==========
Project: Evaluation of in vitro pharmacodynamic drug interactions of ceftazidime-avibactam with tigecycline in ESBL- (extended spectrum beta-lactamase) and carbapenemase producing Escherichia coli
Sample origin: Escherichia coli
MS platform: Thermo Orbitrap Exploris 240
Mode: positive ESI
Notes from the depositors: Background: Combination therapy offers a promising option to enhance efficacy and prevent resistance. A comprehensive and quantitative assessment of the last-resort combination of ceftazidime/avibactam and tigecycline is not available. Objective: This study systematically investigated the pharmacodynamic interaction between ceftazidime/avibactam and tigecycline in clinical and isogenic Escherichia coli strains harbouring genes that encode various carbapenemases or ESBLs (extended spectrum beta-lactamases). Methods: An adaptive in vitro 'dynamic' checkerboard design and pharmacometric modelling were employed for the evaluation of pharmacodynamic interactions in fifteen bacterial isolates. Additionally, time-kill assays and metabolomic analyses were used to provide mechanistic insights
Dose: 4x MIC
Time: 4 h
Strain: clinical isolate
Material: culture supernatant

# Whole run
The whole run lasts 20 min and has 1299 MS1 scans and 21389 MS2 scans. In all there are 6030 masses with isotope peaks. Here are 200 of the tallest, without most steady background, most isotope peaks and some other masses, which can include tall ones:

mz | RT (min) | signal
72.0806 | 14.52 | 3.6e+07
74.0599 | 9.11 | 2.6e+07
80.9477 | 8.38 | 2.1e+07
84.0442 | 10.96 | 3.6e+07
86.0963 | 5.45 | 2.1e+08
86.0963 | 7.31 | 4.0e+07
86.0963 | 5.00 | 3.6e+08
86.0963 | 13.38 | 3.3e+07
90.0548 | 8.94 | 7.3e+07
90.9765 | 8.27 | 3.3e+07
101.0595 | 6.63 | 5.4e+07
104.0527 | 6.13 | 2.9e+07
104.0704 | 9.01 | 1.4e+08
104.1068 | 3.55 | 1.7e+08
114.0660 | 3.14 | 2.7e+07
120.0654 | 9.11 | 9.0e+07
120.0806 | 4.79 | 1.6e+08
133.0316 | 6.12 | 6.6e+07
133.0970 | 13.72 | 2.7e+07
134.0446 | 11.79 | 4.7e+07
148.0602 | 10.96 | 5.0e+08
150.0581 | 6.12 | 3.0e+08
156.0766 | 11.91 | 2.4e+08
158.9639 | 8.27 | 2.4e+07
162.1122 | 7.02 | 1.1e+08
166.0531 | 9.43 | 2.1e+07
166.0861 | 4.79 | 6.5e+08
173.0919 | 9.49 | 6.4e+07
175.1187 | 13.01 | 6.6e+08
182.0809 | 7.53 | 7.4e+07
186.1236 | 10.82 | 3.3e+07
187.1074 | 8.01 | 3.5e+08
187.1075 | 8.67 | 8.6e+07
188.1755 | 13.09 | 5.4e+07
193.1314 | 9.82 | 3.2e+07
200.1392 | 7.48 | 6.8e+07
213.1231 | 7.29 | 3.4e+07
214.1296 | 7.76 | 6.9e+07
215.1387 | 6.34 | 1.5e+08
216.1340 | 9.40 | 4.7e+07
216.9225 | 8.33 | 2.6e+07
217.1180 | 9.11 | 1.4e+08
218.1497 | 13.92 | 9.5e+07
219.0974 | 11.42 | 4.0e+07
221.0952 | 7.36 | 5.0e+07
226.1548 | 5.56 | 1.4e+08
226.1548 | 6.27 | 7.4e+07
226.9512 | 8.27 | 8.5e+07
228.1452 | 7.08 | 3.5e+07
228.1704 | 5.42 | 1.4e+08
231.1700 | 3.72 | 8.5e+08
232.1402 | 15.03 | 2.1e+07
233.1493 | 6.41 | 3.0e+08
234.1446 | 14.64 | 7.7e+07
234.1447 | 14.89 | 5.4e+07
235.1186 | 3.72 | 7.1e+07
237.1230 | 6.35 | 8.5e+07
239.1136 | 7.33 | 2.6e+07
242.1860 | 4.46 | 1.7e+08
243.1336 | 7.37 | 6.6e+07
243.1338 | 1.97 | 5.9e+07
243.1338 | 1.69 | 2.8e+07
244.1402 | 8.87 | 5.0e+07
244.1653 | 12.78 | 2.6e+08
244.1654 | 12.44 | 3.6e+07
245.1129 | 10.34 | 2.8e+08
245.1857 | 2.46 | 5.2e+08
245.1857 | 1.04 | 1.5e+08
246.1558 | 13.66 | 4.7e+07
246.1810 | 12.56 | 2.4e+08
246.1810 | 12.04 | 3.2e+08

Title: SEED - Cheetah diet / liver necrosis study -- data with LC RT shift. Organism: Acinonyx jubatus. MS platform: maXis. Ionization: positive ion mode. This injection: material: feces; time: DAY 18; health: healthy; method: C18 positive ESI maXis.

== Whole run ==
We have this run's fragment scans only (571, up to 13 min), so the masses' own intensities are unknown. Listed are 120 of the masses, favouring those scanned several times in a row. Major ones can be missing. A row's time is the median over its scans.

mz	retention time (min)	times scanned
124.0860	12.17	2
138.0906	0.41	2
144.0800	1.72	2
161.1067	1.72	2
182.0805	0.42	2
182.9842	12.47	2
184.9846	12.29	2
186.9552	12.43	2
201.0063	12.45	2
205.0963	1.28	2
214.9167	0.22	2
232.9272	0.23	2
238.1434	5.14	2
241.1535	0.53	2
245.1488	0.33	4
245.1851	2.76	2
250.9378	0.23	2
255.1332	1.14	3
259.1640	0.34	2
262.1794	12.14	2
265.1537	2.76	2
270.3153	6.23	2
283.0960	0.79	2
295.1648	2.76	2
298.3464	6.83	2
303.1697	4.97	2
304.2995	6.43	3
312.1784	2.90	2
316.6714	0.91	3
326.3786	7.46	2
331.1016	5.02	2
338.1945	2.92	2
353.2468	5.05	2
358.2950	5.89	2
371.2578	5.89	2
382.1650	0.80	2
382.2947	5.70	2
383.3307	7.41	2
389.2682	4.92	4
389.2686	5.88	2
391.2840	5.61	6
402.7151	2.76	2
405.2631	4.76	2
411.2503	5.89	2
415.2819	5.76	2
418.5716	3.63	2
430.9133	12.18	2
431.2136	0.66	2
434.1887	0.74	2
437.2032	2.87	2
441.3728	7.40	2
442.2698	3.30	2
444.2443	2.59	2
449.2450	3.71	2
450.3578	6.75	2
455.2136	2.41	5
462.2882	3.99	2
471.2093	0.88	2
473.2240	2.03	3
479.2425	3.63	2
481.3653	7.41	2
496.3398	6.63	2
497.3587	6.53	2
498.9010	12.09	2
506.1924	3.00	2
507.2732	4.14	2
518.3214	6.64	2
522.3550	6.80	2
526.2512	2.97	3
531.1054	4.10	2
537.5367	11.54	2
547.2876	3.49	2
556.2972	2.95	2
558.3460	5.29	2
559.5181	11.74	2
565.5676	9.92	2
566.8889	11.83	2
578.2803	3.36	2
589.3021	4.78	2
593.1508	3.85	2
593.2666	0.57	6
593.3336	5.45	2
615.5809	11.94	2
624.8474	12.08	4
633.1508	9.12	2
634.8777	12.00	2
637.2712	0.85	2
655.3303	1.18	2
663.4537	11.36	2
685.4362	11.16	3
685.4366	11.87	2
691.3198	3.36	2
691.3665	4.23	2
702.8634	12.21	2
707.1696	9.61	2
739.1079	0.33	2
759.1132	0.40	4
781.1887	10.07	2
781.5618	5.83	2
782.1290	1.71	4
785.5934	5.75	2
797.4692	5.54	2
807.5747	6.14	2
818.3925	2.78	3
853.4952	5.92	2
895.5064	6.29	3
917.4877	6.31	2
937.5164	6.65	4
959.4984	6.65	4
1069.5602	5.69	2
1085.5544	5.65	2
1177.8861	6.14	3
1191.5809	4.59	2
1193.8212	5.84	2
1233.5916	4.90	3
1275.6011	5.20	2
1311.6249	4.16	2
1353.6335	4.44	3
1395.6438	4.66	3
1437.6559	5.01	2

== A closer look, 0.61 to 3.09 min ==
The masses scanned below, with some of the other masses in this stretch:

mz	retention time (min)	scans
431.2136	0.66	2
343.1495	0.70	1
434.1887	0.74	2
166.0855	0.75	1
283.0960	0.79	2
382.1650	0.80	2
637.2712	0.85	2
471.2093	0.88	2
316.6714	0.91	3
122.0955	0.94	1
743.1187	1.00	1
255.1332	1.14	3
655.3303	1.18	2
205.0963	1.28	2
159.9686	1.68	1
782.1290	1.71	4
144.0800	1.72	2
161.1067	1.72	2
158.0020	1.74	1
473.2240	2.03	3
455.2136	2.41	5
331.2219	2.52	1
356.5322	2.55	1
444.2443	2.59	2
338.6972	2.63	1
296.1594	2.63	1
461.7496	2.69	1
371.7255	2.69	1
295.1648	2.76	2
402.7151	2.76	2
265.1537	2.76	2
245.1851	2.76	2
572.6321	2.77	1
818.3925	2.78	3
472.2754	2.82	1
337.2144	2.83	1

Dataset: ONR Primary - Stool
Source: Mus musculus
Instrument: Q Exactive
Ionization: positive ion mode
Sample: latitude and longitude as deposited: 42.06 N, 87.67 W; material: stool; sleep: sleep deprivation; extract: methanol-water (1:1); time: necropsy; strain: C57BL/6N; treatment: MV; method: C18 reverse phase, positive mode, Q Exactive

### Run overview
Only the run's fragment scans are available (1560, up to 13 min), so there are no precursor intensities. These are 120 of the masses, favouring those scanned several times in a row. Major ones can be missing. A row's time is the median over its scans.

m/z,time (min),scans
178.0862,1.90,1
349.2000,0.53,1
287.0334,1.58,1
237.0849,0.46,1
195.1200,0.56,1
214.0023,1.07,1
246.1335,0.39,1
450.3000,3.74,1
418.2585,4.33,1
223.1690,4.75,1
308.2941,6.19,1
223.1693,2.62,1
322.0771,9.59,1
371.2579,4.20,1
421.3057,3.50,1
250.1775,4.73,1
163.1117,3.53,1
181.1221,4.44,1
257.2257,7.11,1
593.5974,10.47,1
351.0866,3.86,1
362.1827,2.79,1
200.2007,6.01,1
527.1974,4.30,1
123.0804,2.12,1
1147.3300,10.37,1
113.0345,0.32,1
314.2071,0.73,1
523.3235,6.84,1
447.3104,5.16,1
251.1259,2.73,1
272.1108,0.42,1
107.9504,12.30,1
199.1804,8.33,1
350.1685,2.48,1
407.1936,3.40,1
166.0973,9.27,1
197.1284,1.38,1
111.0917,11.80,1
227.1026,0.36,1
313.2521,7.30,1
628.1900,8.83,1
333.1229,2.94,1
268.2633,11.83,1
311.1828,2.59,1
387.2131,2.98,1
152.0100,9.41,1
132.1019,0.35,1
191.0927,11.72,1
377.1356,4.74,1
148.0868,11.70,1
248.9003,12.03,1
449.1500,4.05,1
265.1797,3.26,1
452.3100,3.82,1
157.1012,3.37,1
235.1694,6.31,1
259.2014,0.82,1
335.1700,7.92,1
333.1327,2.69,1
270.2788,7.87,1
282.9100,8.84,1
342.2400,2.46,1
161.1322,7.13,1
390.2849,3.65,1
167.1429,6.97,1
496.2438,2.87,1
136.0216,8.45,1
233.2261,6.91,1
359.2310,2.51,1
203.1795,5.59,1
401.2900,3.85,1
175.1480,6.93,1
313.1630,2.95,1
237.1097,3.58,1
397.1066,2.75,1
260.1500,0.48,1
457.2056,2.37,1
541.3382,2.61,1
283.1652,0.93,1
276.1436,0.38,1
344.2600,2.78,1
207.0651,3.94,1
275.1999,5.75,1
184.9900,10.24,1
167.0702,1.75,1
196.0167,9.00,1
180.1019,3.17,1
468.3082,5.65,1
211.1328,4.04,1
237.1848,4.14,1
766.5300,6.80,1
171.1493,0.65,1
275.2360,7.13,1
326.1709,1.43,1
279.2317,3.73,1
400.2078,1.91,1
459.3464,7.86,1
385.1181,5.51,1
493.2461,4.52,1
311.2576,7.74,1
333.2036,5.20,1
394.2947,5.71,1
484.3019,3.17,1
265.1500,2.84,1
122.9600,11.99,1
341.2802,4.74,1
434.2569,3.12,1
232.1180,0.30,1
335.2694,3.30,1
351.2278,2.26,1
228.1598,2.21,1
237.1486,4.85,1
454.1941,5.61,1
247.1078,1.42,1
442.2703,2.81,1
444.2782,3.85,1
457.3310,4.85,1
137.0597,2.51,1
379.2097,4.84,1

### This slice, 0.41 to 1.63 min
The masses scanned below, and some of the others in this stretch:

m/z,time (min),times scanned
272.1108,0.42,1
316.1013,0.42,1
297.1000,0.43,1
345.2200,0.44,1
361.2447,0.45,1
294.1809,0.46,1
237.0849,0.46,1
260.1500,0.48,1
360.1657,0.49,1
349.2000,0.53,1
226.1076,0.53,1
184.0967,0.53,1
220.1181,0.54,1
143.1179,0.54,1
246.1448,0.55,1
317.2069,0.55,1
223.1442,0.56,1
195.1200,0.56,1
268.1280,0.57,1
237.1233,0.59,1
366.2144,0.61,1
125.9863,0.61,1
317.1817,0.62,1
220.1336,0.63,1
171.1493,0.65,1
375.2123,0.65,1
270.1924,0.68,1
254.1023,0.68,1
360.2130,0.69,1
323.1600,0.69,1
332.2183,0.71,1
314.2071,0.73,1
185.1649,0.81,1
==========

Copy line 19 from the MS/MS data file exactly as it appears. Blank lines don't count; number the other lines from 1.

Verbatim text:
86.0963 | 5.00 | 3.6e+08